HUDSON–At the Hudson City School District (HCSD) Board of Education meeting January 7, Superintendent Maria L. Suttmeier welcomed two new administrators and a departing administrator offered an overview of preparations for the upcoming district budget.
The new administrators are Amanda Klopott, associate principal of the Montgomery C. Smith Elementary School (MCS) as of January 21, and Jesse Boehme, who will become the district business administrator February 10. Ms. Klopott replaces Lisa Ruud, and Mr. Boehme replaces Sharifa Carbon, both of whom have taken administrative positions in other school districts.
Ms. Carbon spent much of the meeting updating the board on the financial status of the HCSD, alerting members to requirements, expectations and uncertainties associated with next year’s budget. One uncertainty every year is how much state aid the district will receive. Another one this year is what the courts will decide about last year’s reassessment of property in the City of Hudson. Some property owners, unable to get their assessment lowered “enough” by the city, have taken their cases to court. The “worst case” scenario would be a court order that the district must pay back some taxpayer money.
Ms. Klopott studied business administration at SUNY Oswego and curriculum instruction at George Mason University in Fairfax, Virginia. She taught English as a New Language for seven years in North Colonie, where her pupils included many SIFEs (students with interrupted formal education). She now lives in the Town of Nassau in Rensselaer County.
At MCS, Ms. Klopott will team with Ian McCormack, also an associate principal. MCS needs two associate principals because of its large number of students, a district official said in December. “Hudson has made huge strides,” Ms. Klopott told the meeting. She said she reached out to the community and students’ families in North Colonie and hopes to do the same in Hudson.
Mr. Boehme has lived in Columbia County all his life and graduated from Chatham High School. He studied accounting at Mount Saint Mary College in Newburgh and the College of St. Rose in Albany, where he also earned a certificate in school district business leadership. He has also been treasurer of the Chatham Central School District.
Mr. Boehme comes to Hudson from the Germantown Central School District, where he was business administrator for three and a half years. At the January 7 meeting, he told the Hudson School Board, “You guys have a great staff here.”
Also at the meeting:
• Board President Carrie Otty announced the retirement, as of June 30, of two elementary school teachers: Renée Laporto, after 30 years; and Wendy Monsell, after 26+ years
• Dr. Suttmeier reported satisfaction attending holiday events at the MCS auditorium, now open again after a remodeling
• As for sports facilities, Dr. Suttmeier reported that new dugouts for the softball field on high school grounds are “tentatively set” to arrive in mid-January. And Superintendent of Buildings and GroundsGeorge Keeler is discussing the location of new dugouts for the baseball field on MCS grounds with coaches and MCS Principal Mark Brenneman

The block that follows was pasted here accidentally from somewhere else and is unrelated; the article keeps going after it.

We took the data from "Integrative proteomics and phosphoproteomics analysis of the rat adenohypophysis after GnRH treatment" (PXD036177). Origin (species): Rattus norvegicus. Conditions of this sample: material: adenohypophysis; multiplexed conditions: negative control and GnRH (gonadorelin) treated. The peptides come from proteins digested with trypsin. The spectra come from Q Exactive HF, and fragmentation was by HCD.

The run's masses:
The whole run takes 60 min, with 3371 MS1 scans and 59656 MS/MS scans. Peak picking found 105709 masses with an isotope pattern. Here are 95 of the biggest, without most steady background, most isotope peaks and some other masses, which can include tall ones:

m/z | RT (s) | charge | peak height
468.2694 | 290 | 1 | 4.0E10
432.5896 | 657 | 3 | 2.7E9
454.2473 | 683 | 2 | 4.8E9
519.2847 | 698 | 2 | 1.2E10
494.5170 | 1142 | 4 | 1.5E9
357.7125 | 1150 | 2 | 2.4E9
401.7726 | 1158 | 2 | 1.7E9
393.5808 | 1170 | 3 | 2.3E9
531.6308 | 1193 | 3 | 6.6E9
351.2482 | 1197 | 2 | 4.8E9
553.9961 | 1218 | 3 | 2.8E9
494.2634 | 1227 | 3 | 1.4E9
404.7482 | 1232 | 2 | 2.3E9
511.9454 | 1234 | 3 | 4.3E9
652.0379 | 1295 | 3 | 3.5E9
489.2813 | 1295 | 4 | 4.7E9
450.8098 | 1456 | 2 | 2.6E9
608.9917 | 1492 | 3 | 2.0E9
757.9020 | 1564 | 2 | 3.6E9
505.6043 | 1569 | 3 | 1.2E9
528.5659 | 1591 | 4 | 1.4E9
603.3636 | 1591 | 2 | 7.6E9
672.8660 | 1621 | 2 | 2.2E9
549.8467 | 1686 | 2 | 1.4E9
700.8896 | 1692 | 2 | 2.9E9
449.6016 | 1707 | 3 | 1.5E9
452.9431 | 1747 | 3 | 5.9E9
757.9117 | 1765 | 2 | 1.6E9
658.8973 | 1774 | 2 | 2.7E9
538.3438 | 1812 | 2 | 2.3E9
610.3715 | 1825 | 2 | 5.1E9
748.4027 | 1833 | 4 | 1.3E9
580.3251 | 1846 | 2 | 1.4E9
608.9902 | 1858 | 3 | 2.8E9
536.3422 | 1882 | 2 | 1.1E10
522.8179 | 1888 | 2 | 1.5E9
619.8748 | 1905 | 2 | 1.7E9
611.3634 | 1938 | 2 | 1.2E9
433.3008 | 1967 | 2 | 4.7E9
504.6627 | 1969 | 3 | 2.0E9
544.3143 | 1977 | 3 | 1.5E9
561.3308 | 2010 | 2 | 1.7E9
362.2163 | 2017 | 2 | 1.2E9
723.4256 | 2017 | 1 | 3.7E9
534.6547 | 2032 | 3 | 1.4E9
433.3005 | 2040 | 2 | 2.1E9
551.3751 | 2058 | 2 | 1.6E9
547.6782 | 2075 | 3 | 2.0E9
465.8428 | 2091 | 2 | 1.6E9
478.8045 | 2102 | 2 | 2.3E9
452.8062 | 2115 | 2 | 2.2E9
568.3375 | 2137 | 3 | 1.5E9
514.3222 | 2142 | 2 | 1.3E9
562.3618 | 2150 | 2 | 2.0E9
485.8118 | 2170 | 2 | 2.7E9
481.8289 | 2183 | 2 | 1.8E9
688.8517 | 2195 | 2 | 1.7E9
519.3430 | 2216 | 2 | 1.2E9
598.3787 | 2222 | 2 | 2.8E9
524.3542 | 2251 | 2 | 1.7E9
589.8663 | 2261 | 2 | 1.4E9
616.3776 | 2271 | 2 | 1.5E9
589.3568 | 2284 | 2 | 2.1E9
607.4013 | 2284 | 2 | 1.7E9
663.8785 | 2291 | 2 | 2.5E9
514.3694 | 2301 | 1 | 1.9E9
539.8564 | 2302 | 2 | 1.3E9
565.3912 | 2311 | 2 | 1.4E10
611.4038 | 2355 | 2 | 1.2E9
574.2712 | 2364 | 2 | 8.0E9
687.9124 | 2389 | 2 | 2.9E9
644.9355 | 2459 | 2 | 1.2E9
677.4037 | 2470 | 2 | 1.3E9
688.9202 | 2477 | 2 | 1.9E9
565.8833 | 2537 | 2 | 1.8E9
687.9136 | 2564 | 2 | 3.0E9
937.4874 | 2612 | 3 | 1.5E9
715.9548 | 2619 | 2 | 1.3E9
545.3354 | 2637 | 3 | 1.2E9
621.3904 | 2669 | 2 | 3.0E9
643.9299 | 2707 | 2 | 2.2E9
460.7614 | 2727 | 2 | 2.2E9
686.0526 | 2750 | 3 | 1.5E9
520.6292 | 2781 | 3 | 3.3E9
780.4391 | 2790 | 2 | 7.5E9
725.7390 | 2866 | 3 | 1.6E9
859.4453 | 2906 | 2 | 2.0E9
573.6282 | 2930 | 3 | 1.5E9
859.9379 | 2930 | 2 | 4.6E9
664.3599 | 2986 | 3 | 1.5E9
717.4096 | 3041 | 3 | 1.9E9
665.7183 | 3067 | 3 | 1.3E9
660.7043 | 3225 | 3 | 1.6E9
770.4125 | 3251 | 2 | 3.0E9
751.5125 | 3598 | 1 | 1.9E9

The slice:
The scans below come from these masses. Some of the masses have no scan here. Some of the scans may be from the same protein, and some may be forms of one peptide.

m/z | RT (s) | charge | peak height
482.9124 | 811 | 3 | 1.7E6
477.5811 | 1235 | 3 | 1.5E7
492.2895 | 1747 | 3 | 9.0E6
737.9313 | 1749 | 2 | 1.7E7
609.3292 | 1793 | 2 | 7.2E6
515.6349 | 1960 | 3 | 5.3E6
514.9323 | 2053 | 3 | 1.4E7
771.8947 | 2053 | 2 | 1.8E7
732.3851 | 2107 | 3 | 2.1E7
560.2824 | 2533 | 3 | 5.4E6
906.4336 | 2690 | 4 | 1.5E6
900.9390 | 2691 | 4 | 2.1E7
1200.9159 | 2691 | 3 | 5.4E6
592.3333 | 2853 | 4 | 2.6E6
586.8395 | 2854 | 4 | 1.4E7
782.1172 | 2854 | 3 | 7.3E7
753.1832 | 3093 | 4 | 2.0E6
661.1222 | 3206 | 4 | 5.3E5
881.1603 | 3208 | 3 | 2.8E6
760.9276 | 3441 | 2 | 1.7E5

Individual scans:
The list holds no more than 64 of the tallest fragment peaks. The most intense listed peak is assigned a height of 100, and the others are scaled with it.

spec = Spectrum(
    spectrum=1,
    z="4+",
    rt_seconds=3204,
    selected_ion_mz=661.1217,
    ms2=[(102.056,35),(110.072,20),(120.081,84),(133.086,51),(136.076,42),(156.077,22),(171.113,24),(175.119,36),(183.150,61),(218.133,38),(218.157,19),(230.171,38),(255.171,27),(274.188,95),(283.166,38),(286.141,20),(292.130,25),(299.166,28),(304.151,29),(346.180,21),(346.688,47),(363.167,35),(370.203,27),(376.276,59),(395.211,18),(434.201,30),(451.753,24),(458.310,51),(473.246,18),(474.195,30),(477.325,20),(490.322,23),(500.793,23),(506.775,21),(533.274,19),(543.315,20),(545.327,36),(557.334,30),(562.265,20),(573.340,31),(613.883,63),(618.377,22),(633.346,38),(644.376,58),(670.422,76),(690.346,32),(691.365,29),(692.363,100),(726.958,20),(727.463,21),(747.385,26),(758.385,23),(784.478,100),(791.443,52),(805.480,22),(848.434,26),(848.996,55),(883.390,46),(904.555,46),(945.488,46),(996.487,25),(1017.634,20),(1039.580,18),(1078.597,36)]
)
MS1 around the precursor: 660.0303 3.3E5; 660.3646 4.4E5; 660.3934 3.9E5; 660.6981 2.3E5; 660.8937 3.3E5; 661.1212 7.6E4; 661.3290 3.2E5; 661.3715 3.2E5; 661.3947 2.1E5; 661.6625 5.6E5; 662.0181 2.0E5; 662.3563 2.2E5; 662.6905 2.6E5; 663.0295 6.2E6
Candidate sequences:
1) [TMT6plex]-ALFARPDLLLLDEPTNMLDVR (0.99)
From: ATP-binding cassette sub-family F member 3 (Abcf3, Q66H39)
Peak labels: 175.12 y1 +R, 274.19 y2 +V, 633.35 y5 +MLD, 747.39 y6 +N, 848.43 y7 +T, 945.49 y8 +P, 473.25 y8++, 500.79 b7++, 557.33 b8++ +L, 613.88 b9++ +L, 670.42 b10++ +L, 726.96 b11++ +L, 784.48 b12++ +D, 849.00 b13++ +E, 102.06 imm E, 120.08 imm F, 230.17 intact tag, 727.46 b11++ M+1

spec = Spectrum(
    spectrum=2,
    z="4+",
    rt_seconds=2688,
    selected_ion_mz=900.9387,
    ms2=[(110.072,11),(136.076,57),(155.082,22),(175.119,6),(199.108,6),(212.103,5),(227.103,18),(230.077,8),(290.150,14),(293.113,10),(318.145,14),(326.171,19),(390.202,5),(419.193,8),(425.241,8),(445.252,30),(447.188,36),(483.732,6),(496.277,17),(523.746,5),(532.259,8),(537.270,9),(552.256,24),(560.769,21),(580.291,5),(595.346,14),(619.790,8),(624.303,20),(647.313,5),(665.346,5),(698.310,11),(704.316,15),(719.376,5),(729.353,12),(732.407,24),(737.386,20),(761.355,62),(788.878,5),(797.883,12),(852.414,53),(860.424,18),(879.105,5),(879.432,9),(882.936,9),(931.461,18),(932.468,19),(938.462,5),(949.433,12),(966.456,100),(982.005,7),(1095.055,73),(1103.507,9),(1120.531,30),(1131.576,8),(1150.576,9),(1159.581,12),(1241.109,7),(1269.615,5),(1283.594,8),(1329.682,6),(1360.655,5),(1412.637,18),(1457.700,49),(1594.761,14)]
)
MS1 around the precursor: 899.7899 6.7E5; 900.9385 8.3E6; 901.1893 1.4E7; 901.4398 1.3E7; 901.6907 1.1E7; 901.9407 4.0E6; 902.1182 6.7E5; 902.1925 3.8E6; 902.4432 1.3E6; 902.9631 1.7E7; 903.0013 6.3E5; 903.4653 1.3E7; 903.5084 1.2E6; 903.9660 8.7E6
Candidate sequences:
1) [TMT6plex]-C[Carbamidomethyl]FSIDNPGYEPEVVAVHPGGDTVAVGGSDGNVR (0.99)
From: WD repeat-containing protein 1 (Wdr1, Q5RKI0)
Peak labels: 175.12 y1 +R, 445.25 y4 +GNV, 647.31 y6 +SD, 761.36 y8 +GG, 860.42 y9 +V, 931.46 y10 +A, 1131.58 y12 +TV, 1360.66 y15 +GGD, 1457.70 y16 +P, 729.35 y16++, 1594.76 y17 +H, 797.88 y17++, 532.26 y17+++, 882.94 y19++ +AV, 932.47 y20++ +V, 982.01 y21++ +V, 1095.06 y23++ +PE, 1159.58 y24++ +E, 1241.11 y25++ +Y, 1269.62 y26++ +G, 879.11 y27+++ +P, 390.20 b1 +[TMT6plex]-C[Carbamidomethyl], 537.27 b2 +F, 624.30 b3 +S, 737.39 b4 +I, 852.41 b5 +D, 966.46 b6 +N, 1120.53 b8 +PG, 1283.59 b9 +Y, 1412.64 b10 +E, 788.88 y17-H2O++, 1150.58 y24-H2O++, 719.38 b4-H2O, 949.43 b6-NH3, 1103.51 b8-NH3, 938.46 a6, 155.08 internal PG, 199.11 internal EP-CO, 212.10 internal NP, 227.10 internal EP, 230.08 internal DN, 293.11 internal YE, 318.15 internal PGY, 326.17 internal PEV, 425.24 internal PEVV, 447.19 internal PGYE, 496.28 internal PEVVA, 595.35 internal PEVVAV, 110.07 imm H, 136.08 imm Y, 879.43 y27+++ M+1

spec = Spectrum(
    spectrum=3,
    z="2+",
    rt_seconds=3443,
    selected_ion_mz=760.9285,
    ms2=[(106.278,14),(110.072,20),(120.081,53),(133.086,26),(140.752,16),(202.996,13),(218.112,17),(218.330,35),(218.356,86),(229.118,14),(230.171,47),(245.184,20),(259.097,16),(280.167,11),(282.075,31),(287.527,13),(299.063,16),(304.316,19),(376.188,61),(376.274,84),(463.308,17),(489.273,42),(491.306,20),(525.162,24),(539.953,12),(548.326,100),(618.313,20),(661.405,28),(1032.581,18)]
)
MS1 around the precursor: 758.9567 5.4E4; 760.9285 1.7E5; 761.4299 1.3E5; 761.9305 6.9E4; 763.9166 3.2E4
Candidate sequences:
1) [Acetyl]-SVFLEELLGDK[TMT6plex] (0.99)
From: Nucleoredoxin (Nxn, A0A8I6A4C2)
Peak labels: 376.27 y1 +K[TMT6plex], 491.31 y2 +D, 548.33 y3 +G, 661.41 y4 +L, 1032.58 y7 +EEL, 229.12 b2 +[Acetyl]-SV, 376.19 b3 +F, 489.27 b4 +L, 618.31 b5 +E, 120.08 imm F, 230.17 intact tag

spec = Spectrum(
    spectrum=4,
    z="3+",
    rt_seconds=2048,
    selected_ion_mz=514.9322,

• The board approved a donation from Alliance Energy of $500 to purchase 3-D printers for the MCS STEAM classes and a donation from Staples of $700 worth of headphones, pens, rulers, hand sanitizer bottles, adult scissors, designer pocket folders, journals, notebooks, and related items. Dr. Suttmeier thanked Transportation Director Nikki DeDominicis for her role in arranging the Staples donation.
Carbon looks back
“WHAT I’VE ENJOYED greatly has been my ability to interact with the students and the community. It has been awesome! It’s one of the reasons I stayed so long,” said Sharifa Carbon, business administrator of the Hudson City School District (HCSD), who is leaving after four years in that position to become assistant superintendent for business at the New Paltz Central School District. She spoke by phone January 10.
“I’m very proud to be a Blue Hawk,” she said. “I’m keeping all my Blue Hawk gear.”
Ms. Carbon “was pleasantly surprised when I got here to find out how diverse the district is,” how “supportive” and “close-knit the community is,” and how “engaged” the district is in the community. She also enjoyed working with district administrators, including Superintendent Maria L. Suttmeier, and seeing the “improvements and changes over the past four years.”
Since the beginning of Ms. Carbon’s term in late in 2015, the HCSD’s finances have improved.
Significantly, the district has built a reserve fund, and by October 2019 external auditor Scott Preusser told the HCSD Board of Education, “Overall, your district is in good financial condition. Your asset-to-liability ratio keeps increasing.” And at its January 7, 2020 meeting, risk assessor Michael Wolff told the board that he recommends how it “monitors” the finances and classroom use of extracurricular clubs as a model for other districts.
“Honestly, it has been my pleasure to be at the HCSD for the past four years,” Ms. Carbon said January 10. She added that her designated successor, Jesse Boehme, who starts February 10, “is coming into an excellent school district with an excellent staff.” –Jeanette Wolfberg